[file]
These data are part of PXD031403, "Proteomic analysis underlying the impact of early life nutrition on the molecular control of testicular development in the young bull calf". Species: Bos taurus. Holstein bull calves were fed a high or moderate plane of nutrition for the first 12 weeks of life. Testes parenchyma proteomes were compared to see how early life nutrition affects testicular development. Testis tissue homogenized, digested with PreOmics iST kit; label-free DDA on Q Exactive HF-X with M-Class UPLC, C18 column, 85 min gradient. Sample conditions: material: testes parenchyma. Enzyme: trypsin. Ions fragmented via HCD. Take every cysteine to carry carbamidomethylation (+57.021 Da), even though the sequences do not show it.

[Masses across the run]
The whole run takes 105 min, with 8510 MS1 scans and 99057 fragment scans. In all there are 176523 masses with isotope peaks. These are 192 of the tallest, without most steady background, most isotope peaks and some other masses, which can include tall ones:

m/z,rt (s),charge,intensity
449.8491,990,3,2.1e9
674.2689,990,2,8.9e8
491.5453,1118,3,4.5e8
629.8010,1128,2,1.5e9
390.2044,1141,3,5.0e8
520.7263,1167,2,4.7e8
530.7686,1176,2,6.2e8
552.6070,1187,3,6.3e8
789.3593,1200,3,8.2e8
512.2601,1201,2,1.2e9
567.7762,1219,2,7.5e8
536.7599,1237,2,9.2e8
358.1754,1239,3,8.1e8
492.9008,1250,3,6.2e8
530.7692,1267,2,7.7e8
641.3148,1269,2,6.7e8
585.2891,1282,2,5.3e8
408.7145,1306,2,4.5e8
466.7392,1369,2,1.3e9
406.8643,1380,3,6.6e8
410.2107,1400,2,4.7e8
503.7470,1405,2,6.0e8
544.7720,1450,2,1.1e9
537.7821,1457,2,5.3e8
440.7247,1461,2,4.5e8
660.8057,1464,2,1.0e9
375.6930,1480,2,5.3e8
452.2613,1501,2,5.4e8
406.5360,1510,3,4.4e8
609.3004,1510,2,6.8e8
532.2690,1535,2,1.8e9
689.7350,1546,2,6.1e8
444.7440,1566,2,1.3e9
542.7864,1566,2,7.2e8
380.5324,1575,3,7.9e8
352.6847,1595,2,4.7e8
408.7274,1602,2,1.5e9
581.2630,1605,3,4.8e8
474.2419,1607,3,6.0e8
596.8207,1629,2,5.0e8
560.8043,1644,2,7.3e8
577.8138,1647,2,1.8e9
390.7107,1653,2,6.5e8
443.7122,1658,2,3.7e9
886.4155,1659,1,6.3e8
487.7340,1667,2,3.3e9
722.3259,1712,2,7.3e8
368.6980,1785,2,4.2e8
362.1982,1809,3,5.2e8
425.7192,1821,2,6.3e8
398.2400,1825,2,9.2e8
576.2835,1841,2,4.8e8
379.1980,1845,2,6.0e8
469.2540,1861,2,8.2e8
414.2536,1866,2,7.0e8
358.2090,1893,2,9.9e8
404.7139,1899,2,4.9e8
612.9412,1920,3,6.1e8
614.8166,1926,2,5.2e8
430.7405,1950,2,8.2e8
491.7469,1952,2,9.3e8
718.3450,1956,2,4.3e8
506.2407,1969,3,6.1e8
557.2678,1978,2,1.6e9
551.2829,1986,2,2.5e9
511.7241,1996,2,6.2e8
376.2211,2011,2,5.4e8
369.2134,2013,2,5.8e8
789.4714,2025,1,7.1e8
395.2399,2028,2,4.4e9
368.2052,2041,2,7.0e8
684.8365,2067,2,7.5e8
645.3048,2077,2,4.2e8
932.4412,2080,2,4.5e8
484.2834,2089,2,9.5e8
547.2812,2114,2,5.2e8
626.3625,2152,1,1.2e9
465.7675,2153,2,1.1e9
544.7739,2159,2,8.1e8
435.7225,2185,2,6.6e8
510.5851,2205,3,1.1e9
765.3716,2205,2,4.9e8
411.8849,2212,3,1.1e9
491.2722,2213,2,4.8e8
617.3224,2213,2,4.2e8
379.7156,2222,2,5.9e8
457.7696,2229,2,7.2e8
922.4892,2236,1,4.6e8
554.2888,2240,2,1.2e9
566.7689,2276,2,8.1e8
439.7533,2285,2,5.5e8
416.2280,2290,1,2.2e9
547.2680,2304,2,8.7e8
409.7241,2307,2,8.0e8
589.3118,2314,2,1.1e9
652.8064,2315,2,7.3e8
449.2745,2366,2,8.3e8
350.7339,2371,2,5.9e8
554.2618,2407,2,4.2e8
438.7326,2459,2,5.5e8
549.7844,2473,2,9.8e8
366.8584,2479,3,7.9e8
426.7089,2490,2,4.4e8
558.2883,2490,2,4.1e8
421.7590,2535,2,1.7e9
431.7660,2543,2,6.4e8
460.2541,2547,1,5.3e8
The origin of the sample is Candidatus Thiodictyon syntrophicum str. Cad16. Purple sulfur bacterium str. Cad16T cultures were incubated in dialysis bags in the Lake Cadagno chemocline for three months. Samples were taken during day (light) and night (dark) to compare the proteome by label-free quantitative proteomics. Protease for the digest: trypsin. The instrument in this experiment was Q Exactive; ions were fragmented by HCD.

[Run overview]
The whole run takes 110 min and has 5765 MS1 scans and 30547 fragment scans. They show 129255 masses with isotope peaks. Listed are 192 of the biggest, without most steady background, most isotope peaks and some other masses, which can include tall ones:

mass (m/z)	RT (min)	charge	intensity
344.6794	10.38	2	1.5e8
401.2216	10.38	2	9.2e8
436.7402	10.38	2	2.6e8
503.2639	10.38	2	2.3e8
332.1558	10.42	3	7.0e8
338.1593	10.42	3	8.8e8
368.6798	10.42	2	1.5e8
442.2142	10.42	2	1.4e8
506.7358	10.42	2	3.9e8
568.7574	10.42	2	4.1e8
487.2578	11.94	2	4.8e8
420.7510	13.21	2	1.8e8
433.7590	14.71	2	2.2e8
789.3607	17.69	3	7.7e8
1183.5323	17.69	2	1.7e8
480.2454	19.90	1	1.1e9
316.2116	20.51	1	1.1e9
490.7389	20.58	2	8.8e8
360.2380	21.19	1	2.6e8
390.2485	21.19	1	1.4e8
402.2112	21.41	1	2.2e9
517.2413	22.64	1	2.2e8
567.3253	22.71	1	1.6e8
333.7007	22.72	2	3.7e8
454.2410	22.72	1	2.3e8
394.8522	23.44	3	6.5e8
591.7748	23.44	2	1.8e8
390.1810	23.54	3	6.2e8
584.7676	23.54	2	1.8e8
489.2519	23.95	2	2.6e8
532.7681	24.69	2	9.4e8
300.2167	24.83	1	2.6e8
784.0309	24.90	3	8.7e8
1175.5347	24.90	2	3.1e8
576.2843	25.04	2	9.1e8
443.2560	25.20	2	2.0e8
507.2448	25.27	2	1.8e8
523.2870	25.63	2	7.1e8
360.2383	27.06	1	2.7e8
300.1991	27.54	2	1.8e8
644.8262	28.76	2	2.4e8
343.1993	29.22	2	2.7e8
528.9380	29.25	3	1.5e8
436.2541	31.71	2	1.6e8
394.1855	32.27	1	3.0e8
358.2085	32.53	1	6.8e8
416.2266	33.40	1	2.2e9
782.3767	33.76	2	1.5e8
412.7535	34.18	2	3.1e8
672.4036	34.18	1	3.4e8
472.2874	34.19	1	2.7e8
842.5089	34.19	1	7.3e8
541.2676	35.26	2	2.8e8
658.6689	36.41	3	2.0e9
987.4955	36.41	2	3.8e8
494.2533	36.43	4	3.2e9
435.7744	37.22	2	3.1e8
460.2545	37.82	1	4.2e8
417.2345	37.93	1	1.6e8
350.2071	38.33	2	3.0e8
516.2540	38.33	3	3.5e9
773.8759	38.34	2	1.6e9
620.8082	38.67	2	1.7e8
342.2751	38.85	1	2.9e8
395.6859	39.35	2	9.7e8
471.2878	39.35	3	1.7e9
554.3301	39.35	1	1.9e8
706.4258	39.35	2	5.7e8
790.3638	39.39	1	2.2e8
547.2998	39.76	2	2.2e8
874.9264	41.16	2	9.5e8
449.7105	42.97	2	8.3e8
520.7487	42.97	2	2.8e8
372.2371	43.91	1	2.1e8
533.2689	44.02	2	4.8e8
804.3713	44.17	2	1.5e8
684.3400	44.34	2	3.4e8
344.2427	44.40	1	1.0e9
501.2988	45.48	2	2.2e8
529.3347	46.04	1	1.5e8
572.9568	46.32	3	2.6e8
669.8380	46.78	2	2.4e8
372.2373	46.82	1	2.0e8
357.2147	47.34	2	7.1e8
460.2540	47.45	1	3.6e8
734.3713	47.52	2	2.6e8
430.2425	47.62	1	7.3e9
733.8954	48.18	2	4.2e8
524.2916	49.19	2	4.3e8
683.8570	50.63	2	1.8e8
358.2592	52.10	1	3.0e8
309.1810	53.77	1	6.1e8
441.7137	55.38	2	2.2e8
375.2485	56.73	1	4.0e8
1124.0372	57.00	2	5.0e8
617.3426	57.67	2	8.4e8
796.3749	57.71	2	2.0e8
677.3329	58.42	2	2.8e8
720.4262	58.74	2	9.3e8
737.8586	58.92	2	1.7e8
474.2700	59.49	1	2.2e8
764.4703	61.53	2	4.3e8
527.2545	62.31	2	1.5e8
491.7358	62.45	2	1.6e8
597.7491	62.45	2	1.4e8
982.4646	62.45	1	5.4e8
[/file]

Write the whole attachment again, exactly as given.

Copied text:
These data are part of PXD031403, "Proteomic analysis underlying the impact of early life nutrition on the molecular control of testicular development in the young bull calf". Species: Bos taurus. Holstein bull calves were fed a high or moderate plane of nutrition for the first 12 weeks of life. Testes parenchyma proteomes were compared to see how early life nutrition affects testicular development. Testis tissue homogenized, digested with PreOmics iST kit; label-free DDA on Q Exactive HF-X with M-Class UPLC, C18 column, 85 min gradient. Sample conditions: material: testes parenchyma. Enzyme: trypsin. Ions fragmented via HCD. Take every cysteine to carry carbamidomethylation (+57.021 Da), even though the sequences do not show it.

[Masses across the run]
The whole run takes 105 min, with 8510 MS1 scans and 99057 fragment scans. In all there are 176523 masses with isotope peaks. These are 192 of the tallest, without most steady background, most isotope peaks and some other masses, which can include tall ones:

m/z,rt (s),charge,intensity
449.8491,990,3,2.1e9
674.2689,990,2,8.9e8
491.5453,1118,3,4.5e8
629.8010,1128,2,1.5e9
390.2044,1141,3,5.0e8
520.7263,1167,2,4.7e8
530.7686,1176,2,6.2e8
552.6070,1187,3,6.3e8
789.3593,1200,3,8.2e8
512.2601,1201,2,1.2e9
567.7762,1219,2,7.5e8
536.7599,1237,2,9.2e8
358.1754,1239,3,8.1e8
492.9008,1250,3,6.2e8
530.7692,1267,2,7.7e8
641.3148,1269,2,6.7e8
585.2891,1282,2,5.3e8
408.7145,1306,2,4.5e8
466.7392,1369,2,1.3e9
406.8643,1380,3,6.6e8
410.2107,1400,2,4.7e8
503.7470,1405,2,6.0e8
544.7720,1450,2,1.1e9
537.7821,1457,2,5.3e8
440.7247,1461,2,4.5e8
660.8057,1464,2,1.0e9
375.6930,1480,2,5.3e8
452.2613,1501,2,5.4e8
406.5360,1510,3,4.4e8
609.3004,1510,2,6.8e8
532.2690,1535,2,1.8e9
689.7350,1546,2,6.1e8
444.7440,1566,2,1.3e9
542.7864,1566,2,7.2e8
380.5324,1575,3,7.9e8
352.6847,1595,2,4.7e8
408.7274,1602,2,1.5e9
581.2630,1605,3,4.8e8
474.2419,1607,3,6.0e8
596.8207,1629,2,5.0e8
560.8043,1644,2,7.3e8
577.8138,1647,2,1.8e9
390.7107,1653,2,6.5e8
443.7122,1658,2,3.7e9
886.4155,1659,1,6.3e8
487.7340,1667,2,3.3e9
722.3259,1712,2,7.3e8
368.6980,1785,2,4.2e8
362.1982,1809,3,5.2e8
425.7192,1821,2,6.3e8
398.2400,1825,2,9.2e8
576.2835,1841,2,4.8e8
379.1980,1845,2,6.0e8
469.2540,1861,2,8.2e8
414.2536,1866,2,7.0e8
358.2090,1893,2,9.9e8
404.7139,1899,2,4.9e8
612.9412,1920,3,6.1e8
614.8166,1926,2,5.2e8
430.7405,1950,2,8.2e8
491.7469,1952,2,9.3e8
718.3450,1956,2,4.3e8
506.2407,1969,3,6.1e8
557.2678,1978,2,1.6e9
551.2829,1986,2,2.5e9
511.7241,1996,2,6.2e8
376.2211,2011,2,5.4e8
369.2134,2013,2,5.8e8
789.4714,2025,1,7.1e8
395.2399,2028,2,4.4e9
368.2052,2041,2,7.0e8
684.8365,2067,2,7.5e8
645.3048,2077,2,4.2e8
932.4412,2080,2,4.5e8
484.2834,2089,2,9.5e8
547.2812,2114,2,5.2e8
626.3625,2152,1,1.2e9
465.7675,2153,2,1.1e9
544.7739,2159,2,8.1e8
435.7225,2185,2,6.6e8
510.5851,2205,3,1.1e9
765.3716,2205,2,4.9e8
411.8849,2212,3,1.1e9
491.2722,2213,2,4.8e8
617.3224,2213,2,4.2e8
379.7156,2222,2,5.9e8
457.7696,2229,2,7.2e8
922.4892,2236,1,4.6e8
554.2888,2240,2,1.2e9
566.7689,2276,2,8.1e8
439.7533,2285,2,5.5e8
416.2280,2290,1,2.2e9
547.2680,2304,2,8.7e8
409.7241,2307,2,8.0e8
589.3118,2314,2,1.1e9
652.8064,2315,2,7.3e8
449.2745,2366,2,8.3e8
350.7339,2371,2,5.9e8
554.2618,2407,2,4.2e8
438.7326,2459,2,5.5e8
549.7844,2473,2,9.8e8
366.8584,2479,3,7.9e8
426.7089,2490,2,4.4e8
558.2883,2490,2,4.1e8
421.7590,2535,2,1.7e9
431.7660,2543,2,6.4e8
460.2541,2547,1,5.3e8
The origin of the sample is Candidatus Thiodictyon syntrophicum str. Cad16. Purple sulfur bacterium str. Cad16T cultures were incubated in dialysis bags in the Lake Cadagno chemocline for three months. Samples were taken during day (light) and night (dark) to compare the proteome by label-free quantitative proteomics. Protease for the digest: trypsin. The instrument in this experiment was Q Exactive; ions were fragmented by HCD.

[Run overview]
The whole run takes 110 min and has 5765 MS1 scans and 30547 fragment scans. They show 129255 masses with isotope peaks. Listed are 192 of the biggest, without most steady background, most isotope peaks and some other masses, which can include tall ones:

mass (m/z)	RT (min)	charge	intensity
344.6794	10.38	2	1.5e8
401.2216	10.38	2	9.2e8
436.7402	10.38	2	2.6e8
503.2639	10.38	2	2.3e8
332.1558	10.42	3	7.0e8
338.1593	10.42	3	8.8e8
368.6798	10.42	2	1.5e8
442.2142	10.42	2	1.4e8
506.7358	10.42	2	3.9e8
568.7574	10.42	2	4.1e8
487.2578	11.94	2	4.8e8
420.7510	13.21	2	1.8e8
433.7590	14.71	2	2.2e8
789.3607	17.69	3	7.7e8
1183.5323	17.69	2	1.7e8
480.2454	19.90	1	1.1e9
316.2116	20.51	1	1.1e9
490.7389	20.58	2	8.8e8
360.2380	21.19	1	2.6e8
390.2485	21.19	1	1.4e8
402.2112	21.41	1	2.2e9
517.2413	22.64	1	2.2e8
567.3253	22.71	1	1.6e8
333.7007	22.72	2	3.7e8
454.2410	22.72	1	2.3e8
394.8522	23.44	3	6.5e8
591.7748	23.44	2	1.8e8
390.1810	23.54	3	6.2e8
584.7676	23.54	2	1.8e8
489.2519	23.95	2	2.6e8
532.7681	24.69	2	9.4e8
300.2167	24.83	1	2.6e8
784.0309	24.90	3	8.7e8
1175.5347	24.90	2	3.1e8
576.2843	25.04	2	9.1e8
443.2560	25.20	2	2.0e8
507.2448	25.27	2	1.8e8
523.2870	25.63	2	7.1e8
360.2383	27.06	1	2.7e8
300.1991	27.54	2	1.8e8
644.8262	28.76	2	2.4e8
343.1993	29.22	2	2.7e8
528.9380	29.25	3	1.5e8
436.2541	31.71	2	1.6e8
394.1855	32.27	1	3.0e8
358.2085	32.53	1	6.8e8
416.2266	33.40	1	2.2e9
782.3767	33.76	2	1.5e8
412.7535	34.18	2	3.1e8
672.4036	34.18	1	3.4e8
472.2874	34.19	1	2.7e8
842.5089	34.19	1	7.3e8
541.2676	35.26	2	2.8e8
658.6689	36.41	3	2.0e9
987.4955	36.41	2	3.8e8
494.2533	36.43	4	3.2e9
435.7744	37.22	2	3.1e8
460.2545	37.82	1	4.2e8
417.2345	37.93	1	1.6e8
350.2071	38.33	2	3.0e8
516.2540	38.33	3	3.5e9
773.8759	38.34	2	1.6e9
620.8082	38.67	2	1.7e8
342.2751	38.85	1	2.9e8
395.6859	39.35	2	9.7e8
471.2878	39.35	3	1.7e9
554.3301	39.35	1	1.9e8
706.4258	39.35	2	5.7e8
790.3638	39.39	1	2.2e8
547.2998	39.76	2	2.2e8
874.9264	41.16	2	9.5e8
449.7105	42.97	2	8.3e8
520.7487	42.97	2	2.8e8
372.2371	43.91	1	2.1e8
533.2689	44.02	2	4.8e8
804.3713	44.17	2	1.5e8
684.3400	44.34	2	3.4e8
344.2427	44.40	1	1.0e9
501.2988	45.48	2	2.2e8
529.3347	46.04	1	1.5e8
572.9568	46.32	3	2.6e8
669.8380	46.78	2	2.4e8
372.2373	46.82	1	2.0e8
357.2147	47.34	2	7.1e8
460.2540	47.45	1	3.6e8
734.3713	47.52	2	2.6e8
430.2425	47.62	1	7.3e9
733.8954	48.18	2	4.2e8
524.2916	49.19	2	4.3e8
683.8570	50.63	2	1.8e8
358.2592	52.10	1	3.0e8
309.1810	53.77	1	6.1e8
441.7137	55.38	2	2.2e8
375.2485	56.73	1	4.0e8
1124.0372	57.00	2	5.0e8
617.3426	57.67	2	8.4e8
796.3749	57.71	2	2.0e8
677.3329	58.42	2	2.8e8
720.4262	58.74	2	9.3e8
737.8586	58.92	2	1.7e8
474.2700	59.49	1	2.2e8
764.4703	61.53	2	4.3e8
527.2545	62.31	2	1.5e8
491.7358	62.45	2	1.6e8
597.7491	62.45	2	1.4e8
982.4646	62.45	1	5.4e8